Another Swing and Miss from The Guardian in Desperate ALEC Smear

A recently published smear piece by Chris McGeal in The Guardian took aim at a failed draft model policy from 2020, claiming it sought goals of “complete immunity” for defendants in public nuisance actions. Falling far from the truth, the article exposed an astounding lack of comprehension skills and a fundamental ignorance about ALEC and its role in the public policy domain.

ALEC is a non-profit, non-partisan, membership organization comprised of private organizations and state legislators. It is a hub of trusted policy solutions, designed to assist any state legislator or organization interested in learning more about policy matters, participating in policy reform conversations, and collectively developing model legislation.

It’s important to note that ALEC model policies are not staff-produced. They are created through a unique, democratic process — quite similar to the legislative process in every statehouse across the country.

Here’s how it works:

  1. A state legislator (exclusively) submits a draft model policy to ALEC for consideration.
  2. The draft model policy is assigned to the appropriate ALEC Task Force and posted to our website for members to review.
  3. Presentations and discussions on the draft model policy are held in several forums by members of the relevant Task Force.
  4. Subcommittee meetings are held to serve as “mark-up” hearings, where further discussion ensues and amendments may be proposed.
  5. The Task Force convenes to formally present the draft model policy, hold discussion, debate, and to conduct the final votes on amendments and the final form of the draft model policy.
  6. Two separate votes are taken in a bicameral manner: one for legislators and one for the private sector. Both must yield a majority vote for the draft model policy to pass the Task Force.
  7. If it receives Task Force approval, the draft model policy is submitted to ALEC’s Board of Directors, a body comprised exclusively of state legislators, for final approval.
  8. Upon approval by the Board of Directors, the draft model policy becomes an official ALEC model policy. Drafts that do not survive this process are removed from the ALEC website.

The purpose of the ALEC model policy process is to bring multiple experts and perspectives together to foster robust policy discussion and ideas. It is extremely common for staff at think tanks, unions, and other organizations to develop model legislation according to their organization’s principles and values. ALEC, on the other hand, utilizes a unique and collaborative process to develop model policy that puts state legislators at the helm, in accordance with our shared principles of limited government, free markets, and federalism.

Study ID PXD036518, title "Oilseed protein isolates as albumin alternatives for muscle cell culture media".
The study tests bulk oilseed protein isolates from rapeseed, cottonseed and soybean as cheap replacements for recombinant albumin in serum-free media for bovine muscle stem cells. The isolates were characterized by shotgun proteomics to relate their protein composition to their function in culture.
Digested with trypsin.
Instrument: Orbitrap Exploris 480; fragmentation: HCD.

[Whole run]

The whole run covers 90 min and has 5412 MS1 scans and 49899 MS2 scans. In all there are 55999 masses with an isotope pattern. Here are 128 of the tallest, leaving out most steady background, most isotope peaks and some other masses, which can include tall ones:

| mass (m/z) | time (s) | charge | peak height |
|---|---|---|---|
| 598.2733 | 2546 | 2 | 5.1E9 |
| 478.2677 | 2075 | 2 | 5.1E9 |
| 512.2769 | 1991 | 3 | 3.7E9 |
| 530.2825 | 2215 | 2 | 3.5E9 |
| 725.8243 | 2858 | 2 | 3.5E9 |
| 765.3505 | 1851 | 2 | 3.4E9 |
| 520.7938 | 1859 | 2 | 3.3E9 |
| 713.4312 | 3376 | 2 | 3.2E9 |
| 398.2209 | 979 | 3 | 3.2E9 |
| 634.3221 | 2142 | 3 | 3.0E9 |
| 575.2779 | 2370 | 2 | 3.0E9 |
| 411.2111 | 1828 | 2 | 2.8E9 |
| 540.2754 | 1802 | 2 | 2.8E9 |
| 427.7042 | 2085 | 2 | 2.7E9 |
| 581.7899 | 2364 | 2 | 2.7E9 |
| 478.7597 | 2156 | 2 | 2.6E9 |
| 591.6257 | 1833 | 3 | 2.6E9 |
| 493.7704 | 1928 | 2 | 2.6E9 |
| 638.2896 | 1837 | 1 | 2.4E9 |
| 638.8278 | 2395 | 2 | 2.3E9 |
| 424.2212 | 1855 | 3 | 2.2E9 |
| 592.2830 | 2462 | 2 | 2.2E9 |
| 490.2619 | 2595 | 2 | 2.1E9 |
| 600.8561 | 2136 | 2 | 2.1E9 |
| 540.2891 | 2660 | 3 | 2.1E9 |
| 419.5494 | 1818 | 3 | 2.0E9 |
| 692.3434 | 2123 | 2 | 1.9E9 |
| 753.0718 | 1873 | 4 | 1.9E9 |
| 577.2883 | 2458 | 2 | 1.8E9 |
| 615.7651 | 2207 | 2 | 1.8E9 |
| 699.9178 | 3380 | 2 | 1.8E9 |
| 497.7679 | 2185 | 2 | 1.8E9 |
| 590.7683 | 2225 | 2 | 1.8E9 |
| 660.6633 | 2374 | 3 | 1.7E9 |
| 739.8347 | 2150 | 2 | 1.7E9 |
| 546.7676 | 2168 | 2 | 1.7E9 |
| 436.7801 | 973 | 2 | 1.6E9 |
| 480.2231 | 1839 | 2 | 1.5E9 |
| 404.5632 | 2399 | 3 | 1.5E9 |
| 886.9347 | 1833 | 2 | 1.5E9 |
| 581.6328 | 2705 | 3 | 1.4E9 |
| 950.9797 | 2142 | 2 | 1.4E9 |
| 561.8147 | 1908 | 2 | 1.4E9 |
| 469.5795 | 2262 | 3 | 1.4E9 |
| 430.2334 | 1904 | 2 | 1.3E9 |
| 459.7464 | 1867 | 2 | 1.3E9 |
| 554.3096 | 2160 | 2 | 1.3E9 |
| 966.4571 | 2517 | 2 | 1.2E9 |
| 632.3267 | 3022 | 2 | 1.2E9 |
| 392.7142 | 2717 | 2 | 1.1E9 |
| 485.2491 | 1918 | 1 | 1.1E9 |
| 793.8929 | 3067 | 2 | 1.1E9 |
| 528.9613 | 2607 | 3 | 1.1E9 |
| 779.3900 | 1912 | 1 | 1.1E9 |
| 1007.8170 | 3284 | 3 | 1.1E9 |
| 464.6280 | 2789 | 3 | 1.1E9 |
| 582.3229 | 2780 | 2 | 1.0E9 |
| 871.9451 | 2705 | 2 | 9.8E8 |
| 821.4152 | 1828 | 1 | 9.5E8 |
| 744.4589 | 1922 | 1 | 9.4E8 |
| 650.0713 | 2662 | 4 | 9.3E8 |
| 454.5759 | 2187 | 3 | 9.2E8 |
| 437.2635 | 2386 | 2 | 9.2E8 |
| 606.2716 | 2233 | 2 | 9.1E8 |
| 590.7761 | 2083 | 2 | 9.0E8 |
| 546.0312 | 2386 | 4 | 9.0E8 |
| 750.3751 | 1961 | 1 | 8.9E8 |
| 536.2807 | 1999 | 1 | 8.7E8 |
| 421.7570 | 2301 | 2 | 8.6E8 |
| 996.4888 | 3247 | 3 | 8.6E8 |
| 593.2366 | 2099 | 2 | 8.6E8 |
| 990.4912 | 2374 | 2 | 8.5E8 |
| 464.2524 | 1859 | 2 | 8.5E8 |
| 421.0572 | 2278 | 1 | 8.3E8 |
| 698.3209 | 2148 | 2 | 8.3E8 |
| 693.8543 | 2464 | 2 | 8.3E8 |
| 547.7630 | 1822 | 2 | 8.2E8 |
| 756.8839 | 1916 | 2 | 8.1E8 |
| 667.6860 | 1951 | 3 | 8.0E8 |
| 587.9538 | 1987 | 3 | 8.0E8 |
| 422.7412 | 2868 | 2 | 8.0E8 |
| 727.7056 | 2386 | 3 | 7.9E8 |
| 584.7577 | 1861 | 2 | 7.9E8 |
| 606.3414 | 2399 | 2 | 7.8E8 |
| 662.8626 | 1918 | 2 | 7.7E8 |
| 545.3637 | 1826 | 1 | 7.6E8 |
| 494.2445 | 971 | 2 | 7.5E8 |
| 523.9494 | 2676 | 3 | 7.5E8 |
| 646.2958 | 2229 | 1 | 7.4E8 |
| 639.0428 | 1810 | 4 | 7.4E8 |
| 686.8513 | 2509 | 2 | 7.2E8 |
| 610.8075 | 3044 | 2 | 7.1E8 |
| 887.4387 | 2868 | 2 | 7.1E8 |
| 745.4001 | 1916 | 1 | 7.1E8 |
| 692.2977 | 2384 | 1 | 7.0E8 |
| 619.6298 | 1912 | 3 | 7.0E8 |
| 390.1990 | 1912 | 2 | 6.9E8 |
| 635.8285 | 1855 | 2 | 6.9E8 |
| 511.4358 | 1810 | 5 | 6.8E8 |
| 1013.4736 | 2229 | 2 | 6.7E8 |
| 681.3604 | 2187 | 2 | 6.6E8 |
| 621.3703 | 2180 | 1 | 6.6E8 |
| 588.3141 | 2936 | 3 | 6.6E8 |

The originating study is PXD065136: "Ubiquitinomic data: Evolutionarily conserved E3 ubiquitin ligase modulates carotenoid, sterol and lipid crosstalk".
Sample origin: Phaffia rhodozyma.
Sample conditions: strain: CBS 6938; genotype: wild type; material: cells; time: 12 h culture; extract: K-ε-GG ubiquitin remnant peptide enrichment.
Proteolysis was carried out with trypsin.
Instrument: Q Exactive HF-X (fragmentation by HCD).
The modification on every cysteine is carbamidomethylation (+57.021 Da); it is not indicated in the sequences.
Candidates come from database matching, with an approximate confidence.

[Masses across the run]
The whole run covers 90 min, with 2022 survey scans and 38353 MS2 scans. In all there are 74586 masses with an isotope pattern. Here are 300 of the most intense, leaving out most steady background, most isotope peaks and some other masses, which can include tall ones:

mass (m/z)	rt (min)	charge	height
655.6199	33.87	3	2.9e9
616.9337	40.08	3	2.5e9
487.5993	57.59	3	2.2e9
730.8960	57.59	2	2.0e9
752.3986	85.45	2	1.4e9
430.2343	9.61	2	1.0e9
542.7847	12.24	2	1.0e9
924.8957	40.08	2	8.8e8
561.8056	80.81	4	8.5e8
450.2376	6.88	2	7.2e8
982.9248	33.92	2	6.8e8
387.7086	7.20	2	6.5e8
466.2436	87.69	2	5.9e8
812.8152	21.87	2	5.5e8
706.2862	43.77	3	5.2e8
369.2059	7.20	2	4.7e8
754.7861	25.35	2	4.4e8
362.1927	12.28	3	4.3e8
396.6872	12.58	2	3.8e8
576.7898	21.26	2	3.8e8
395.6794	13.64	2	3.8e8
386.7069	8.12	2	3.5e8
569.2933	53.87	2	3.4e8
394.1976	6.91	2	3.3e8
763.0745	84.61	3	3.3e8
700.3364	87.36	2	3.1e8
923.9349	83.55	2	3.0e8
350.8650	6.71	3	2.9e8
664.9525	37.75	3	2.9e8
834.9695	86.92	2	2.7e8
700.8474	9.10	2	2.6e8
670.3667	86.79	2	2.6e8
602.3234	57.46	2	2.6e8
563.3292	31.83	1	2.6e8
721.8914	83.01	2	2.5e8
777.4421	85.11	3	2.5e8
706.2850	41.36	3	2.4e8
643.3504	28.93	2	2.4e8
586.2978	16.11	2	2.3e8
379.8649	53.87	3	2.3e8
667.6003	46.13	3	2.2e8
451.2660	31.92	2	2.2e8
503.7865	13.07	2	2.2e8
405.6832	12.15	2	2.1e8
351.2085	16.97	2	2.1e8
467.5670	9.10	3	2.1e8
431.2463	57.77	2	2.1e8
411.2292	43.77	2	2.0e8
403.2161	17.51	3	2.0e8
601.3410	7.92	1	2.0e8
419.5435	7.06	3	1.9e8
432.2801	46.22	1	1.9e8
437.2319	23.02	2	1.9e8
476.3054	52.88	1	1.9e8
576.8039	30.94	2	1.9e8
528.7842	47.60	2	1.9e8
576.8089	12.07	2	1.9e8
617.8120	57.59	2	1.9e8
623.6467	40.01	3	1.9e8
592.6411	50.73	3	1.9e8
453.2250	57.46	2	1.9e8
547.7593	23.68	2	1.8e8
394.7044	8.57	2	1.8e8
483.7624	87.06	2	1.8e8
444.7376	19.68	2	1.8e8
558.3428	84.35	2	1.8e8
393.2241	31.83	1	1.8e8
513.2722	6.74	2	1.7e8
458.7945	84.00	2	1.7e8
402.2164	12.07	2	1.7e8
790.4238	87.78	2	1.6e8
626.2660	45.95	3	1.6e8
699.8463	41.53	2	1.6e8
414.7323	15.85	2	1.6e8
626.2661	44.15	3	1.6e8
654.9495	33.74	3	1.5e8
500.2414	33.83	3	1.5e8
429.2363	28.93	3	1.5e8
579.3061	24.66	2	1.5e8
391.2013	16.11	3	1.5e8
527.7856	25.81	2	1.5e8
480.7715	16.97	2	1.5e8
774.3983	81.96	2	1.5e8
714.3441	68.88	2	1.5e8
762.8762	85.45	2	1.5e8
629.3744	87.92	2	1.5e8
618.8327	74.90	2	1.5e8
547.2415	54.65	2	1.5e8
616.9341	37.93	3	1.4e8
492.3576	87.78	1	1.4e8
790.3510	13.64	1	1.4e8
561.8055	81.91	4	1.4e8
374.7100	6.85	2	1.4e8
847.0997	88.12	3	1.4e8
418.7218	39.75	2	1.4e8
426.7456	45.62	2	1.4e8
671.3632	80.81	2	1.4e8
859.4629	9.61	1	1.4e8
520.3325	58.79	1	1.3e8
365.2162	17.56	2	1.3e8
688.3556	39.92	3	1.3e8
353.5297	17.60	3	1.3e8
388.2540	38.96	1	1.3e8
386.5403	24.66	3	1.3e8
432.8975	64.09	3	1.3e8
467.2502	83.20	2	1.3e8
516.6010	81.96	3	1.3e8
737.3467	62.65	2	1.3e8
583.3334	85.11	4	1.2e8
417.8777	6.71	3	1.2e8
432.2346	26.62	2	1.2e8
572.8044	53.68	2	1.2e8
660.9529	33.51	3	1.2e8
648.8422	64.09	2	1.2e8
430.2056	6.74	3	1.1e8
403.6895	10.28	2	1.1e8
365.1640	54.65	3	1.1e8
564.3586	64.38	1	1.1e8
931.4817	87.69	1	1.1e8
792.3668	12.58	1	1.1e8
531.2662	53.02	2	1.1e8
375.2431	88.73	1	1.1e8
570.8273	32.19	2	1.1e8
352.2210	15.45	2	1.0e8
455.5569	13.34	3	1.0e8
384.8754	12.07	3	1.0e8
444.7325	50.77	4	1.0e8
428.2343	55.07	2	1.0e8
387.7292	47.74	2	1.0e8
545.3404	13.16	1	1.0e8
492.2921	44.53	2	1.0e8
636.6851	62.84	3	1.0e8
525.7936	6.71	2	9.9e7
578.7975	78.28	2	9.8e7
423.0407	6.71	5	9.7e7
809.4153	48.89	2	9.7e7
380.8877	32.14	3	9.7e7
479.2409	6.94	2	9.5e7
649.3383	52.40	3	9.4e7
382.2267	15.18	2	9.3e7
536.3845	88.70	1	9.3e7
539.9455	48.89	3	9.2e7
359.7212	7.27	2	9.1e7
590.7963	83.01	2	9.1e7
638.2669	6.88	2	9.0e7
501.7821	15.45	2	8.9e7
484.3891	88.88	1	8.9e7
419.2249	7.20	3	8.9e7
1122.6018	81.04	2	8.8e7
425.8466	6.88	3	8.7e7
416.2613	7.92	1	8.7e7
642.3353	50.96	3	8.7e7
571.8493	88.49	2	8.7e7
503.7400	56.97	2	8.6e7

The draft model policy mentioned in this smear article is the “Public Nuisance Reform Act.” It is not official ALEC model policy because it failed to receive a majority vote from ALEC’s Civil Justice Task Force. The draft did not make it to the ALEC Board for a chance at final approval. Once the draft failed, it was removed from the ALEC website — which is why The Guardian resorted to the Wayback Machine to find an archived draft version of the model policy. The Guardian falsely presented this archived draft as an official policy position of ALEC and did not reach out to us for comment or clarification.

The draft “Public Nuisance Reform Act” proposed reforms to public nuisance suits, however, none of its language resembled anything near “complete immunity” for potential defendants. What it did include were limitations on bringing public nuisance actions regarding lawful activities expressly authorized by the controlling government, requirements of clear and convincing evidence to prove the tort, and a provision that plaintiffs can receive compensatory damages for special injuries.

So why did the legislative sponsor of this model policy advocate for these reforms? Most likely to curb the drastic abuses of public nuisance actions seen throughout the states. Like tools in a toolset, causes of action should be utilized for the appropriate tort in the appropriate context. Public nuisance lawsuits are not necessary to address many of the issues they have been applied to, even if the defendant may in fact be liable for something else. Instead, they have become a “catch-all” for plaintiff lawyers seeking large payouts from companies, because they may not have a strong enough case to recover under the appropriate cause of action.

ALEC has worked on tort reform for decades.  Members have sought to minimize frivolous and unfounded litigation to improve the American judicial system. ALEC members overwhelmingly believe in accountability for bad or negligent actors. But just as each individual is entitled to file suit in the pursuit of justice, defendants are also entitled to fair trials and procedure. The ethos from which our justice system is founded demands it.

To any reporter still reading, don’t be like The Guardian’s Chris McGeal. Reach out to us, and we’ll help you separate myth from fact.